Monday, December 08, 2008

Cover of Cover via AmazonI am not a doctor, nor do I play one on television. I am fascinated by the history of modern medicine. My most recent manuscript, Sea Change, featured a surgeon aboard an American privateer. My WIP (work in progress) features a secondary character from Sea Change, Dr. Alexander Murray. Dr. Murray is a phlegmatic (at least until he meets the heroine) scientist, a surgeon in the Royal Navy who's devoted his life to trying to keep people alive under the most trying of circumstances. Researching this new book has reminded me all over again why I find this study fascinating.

For example, I needed to know when the stethoscope was invented, and serendipitously, it's credited to Dr. Rene Laennec in 1816, putting it right into my era. I was also researching in the book Medical Firsts by Robert E. Adler and found this passage on the germ theory of disease:

"Germs cause disease. This simple idea is so much a part of our thinking that it seems as self-evident as gravity...the humdrum basics of medicine--...a quick swipe with an alcohol-soaked wad of cotton before an injection--can seem more like rituals than the lifesaving offspring of a profound concept."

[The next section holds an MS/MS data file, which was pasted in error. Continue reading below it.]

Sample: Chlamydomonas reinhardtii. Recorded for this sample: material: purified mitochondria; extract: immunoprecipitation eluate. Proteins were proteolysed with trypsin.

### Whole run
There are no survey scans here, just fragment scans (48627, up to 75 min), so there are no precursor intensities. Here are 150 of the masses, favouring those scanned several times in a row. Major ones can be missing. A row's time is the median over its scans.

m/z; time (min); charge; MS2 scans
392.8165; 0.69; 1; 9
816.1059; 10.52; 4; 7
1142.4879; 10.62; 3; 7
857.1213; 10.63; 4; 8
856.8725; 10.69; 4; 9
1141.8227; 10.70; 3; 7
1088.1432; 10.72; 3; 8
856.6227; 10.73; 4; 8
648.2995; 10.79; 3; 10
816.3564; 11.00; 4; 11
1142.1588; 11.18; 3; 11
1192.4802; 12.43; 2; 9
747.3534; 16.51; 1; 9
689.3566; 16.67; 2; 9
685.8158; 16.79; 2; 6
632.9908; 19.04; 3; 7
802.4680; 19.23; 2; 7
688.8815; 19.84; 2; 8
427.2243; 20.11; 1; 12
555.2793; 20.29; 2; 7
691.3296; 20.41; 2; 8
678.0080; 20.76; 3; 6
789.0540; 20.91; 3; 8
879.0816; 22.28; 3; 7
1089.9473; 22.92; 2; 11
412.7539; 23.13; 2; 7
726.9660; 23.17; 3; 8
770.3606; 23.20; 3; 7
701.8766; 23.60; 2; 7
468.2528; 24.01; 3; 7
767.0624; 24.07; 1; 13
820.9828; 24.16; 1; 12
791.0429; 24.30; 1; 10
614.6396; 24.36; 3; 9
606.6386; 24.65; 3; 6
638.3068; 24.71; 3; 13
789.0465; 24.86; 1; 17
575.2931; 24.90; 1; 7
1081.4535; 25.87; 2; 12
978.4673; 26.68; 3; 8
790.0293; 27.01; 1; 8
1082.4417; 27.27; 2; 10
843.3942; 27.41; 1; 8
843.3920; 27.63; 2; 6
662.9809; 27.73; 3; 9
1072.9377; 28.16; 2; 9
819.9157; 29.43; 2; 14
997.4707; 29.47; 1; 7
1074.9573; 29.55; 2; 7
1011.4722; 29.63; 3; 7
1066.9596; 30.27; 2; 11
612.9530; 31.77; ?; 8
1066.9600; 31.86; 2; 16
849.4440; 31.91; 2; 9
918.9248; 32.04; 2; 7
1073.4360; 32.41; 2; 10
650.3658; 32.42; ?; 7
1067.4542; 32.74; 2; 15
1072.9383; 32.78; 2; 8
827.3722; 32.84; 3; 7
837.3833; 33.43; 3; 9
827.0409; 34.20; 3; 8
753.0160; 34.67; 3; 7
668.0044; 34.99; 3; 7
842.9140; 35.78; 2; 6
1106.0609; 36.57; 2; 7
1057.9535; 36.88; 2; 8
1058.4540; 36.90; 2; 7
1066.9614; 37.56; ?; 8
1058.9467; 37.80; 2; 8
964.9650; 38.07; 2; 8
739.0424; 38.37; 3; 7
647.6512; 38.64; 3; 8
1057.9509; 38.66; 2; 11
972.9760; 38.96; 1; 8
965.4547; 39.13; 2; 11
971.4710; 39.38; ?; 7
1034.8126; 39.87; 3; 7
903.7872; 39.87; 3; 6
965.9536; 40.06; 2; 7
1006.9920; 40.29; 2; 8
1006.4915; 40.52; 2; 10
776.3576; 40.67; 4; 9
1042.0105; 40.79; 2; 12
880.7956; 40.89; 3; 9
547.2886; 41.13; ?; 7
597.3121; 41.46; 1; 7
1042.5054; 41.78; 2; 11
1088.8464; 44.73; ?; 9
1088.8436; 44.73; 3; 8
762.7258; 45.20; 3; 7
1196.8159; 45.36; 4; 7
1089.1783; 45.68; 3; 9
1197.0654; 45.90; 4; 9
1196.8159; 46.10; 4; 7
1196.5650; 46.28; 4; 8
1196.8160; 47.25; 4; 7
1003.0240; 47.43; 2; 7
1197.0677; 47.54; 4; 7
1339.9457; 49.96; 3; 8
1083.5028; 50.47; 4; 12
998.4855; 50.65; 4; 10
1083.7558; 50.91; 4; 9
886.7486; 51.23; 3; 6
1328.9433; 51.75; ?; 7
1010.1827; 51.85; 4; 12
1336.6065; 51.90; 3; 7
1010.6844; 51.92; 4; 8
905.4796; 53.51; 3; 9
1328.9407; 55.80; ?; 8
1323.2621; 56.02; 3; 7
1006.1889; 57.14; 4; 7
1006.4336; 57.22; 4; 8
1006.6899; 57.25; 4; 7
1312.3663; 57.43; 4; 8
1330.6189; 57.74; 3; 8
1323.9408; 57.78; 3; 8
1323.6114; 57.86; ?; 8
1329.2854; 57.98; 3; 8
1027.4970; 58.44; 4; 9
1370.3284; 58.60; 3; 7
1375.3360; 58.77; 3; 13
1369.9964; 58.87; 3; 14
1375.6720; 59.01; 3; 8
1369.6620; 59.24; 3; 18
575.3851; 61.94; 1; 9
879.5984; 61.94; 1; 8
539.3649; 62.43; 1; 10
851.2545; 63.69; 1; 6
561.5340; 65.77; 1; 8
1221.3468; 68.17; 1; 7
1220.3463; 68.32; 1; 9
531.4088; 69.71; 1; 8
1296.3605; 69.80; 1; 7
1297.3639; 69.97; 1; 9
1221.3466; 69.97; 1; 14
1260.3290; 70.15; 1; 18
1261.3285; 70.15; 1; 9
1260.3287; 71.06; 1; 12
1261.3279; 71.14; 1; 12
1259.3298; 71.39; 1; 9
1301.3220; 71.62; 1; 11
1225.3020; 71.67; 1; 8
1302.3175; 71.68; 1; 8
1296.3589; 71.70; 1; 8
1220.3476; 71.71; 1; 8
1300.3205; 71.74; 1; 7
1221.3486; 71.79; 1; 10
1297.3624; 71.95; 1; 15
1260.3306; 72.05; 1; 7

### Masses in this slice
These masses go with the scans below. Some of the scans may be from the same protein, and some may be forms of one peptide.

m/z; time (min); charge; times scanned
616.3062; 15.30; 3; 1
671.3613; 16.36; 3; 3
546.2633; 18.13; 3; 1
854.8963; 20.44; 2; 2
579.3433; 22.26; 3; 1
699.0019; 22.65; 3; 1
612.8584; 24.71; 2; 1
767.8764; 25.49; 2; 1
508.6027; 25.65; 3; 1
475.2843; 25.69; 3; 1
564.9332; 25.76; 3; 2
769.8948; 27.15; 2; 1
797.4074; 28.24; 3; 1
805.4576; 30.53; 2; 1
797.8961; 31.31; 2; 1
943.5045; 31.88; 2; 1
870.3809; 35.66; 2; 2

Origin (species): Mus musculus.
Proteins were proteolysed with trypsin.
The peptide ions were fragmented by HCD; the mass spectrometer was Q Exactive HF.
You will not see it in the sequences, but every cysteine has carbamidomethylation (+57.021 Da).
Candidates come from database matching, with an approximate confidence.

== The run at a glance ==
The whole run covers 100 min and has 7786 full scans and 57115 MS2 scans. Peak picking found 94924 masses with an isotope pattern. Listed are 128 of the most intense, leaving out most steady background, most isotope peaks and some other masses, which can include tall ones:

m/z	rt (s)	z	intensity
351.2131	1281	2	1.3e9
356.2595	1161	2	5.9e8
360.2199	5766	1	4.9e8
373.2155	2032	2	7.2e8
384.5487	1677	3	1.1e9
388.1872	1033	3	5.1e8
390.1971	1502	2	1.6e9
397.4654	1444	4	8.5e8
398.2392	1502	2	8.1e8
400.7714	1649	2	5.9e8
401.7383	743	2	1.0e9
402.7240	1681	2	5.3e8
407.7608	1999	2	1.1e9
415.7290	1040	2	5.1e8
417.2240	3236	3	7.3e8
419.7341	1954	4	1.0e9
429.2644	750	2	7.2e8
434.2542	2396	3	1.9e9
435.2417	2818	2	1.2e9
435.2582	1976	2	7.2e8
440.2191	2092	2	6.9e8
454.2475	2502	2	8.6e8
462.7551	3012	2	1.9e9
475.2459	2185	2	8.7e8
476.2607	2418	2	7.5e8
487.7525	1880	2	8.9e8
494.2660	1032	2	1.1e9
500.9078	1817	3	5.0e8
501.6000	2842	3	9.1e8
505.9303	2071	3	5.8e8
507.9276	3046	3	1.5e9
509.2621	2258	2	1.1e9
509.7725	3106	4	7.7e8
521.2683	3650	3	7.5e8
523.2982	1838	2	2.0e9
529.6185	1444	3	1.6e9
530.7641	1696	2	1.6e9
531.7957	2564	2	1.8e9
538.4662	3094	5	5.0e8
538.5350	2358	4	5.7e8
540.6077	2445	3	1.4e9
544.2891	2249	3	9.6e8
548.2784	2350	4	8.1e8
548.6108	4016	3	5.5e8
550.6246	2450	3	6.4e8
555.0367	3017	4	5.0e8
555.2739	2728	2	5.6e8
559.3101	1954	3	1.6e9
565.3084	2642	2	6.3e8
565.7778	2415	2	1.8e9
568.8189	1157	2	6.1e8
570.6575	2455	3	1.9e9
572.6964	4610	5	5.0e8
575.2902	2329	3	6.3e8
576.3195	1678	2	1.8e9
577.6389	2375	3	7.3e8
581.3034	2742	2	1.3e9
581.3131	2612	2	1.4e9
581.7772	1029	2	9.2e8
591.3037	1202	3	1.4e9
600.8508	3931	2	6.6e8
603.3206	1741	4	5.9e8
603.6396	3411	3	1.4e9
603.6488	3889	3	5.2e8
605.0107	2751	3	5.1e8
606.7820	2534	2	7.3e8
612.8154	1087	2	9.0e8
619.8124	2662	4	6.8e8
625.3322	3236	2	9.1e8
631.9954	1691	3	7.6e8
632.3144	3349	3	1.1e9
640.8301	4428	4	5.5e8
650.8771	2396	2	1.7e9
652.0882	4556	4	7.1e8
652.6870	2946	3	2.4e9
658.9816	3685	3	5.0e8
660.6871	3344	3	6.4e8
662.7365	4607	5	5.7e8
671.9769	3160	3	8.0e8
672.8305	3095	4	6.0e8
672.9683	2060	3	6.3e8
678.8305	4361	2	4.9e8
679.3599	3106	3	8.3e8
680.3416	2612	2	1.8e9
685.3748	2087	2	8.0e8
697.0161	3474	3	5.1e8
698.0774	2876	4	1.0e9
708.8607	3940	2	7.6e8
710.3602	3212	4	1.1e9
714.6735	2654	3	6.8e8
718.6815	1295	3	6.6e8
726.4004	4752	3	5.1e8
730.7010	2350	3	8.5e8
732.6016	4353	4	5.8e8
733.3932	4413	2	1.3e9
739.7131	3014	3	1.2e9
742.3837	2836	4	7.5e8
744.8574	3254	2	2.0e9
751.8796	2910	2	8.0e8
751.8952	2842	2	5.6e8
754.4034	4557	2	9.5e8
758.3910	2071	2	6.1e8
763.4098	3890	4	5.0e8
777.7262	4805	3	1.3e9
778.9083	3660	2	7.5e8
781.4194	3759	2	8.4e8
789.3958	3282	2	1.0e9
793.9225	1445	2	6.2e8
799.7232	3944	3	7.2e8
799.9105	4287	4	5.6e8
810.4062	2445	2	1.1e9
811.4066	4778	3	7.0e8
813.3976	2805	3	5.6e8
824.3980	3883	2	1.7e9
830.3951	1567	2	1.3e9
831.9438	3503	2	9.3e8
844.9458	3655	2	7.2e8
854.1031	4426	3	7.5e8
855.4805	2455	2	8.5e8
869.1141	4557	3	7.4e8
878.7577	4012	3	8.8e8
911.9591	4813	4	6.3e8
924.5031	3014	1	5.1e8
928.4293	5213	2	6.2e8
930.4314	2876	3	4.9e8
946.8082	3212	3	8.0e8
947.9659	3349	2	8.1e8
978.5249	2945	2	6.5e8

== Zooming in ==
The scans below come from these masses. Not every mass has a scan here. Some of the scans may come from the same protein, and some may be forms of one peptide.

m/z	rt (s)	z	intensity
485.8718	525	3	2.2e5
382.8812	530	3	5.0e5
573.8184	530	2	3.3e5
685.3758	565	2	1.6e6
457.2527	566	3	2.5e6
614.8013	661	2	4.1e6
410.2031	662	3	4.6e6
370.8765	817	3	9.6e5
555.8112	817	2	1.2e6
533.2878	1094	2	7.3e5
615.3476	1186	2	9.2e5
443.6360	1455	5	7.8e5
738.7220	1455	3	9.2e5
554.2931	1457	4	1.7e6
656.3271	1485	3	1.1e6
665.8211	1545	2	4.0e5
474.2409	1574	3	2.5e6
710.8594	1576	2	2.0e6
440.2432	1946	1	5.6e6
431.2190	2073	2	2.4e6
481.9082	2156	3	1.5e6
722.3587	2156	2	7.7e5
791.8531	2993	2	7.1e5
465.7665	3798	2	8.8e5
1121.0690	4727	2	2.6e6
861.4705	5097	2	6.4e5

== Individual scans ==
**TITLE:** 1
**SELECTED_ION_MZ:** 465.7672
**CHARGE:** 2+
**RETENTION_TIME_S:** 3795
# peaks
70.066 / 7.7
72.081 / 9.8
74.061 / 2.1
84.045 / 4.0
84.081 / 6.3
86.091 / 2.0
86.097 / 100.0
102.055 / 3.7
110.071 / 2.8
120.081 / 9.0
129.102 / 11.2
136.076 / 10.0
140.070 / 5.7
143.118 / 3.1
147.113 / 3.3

He's right. There's so much we do now that we take for granted, it's good to refresh our memories as to why these "rituals" are important and why they made such a difference in our world.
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2 comments:

Jayne said...

OMG, do you have a new book out soon? I've been waiting to hear of one.

Darlene said...

From your mouth to the publishers' ears.[g] I have two more novels completed, but they're awaiting sale and in the hands of my agent.

In the meantime, I keep writing. Believe me, as soon as I make another sale you'll read about it here, and at about 20 other sites.[g]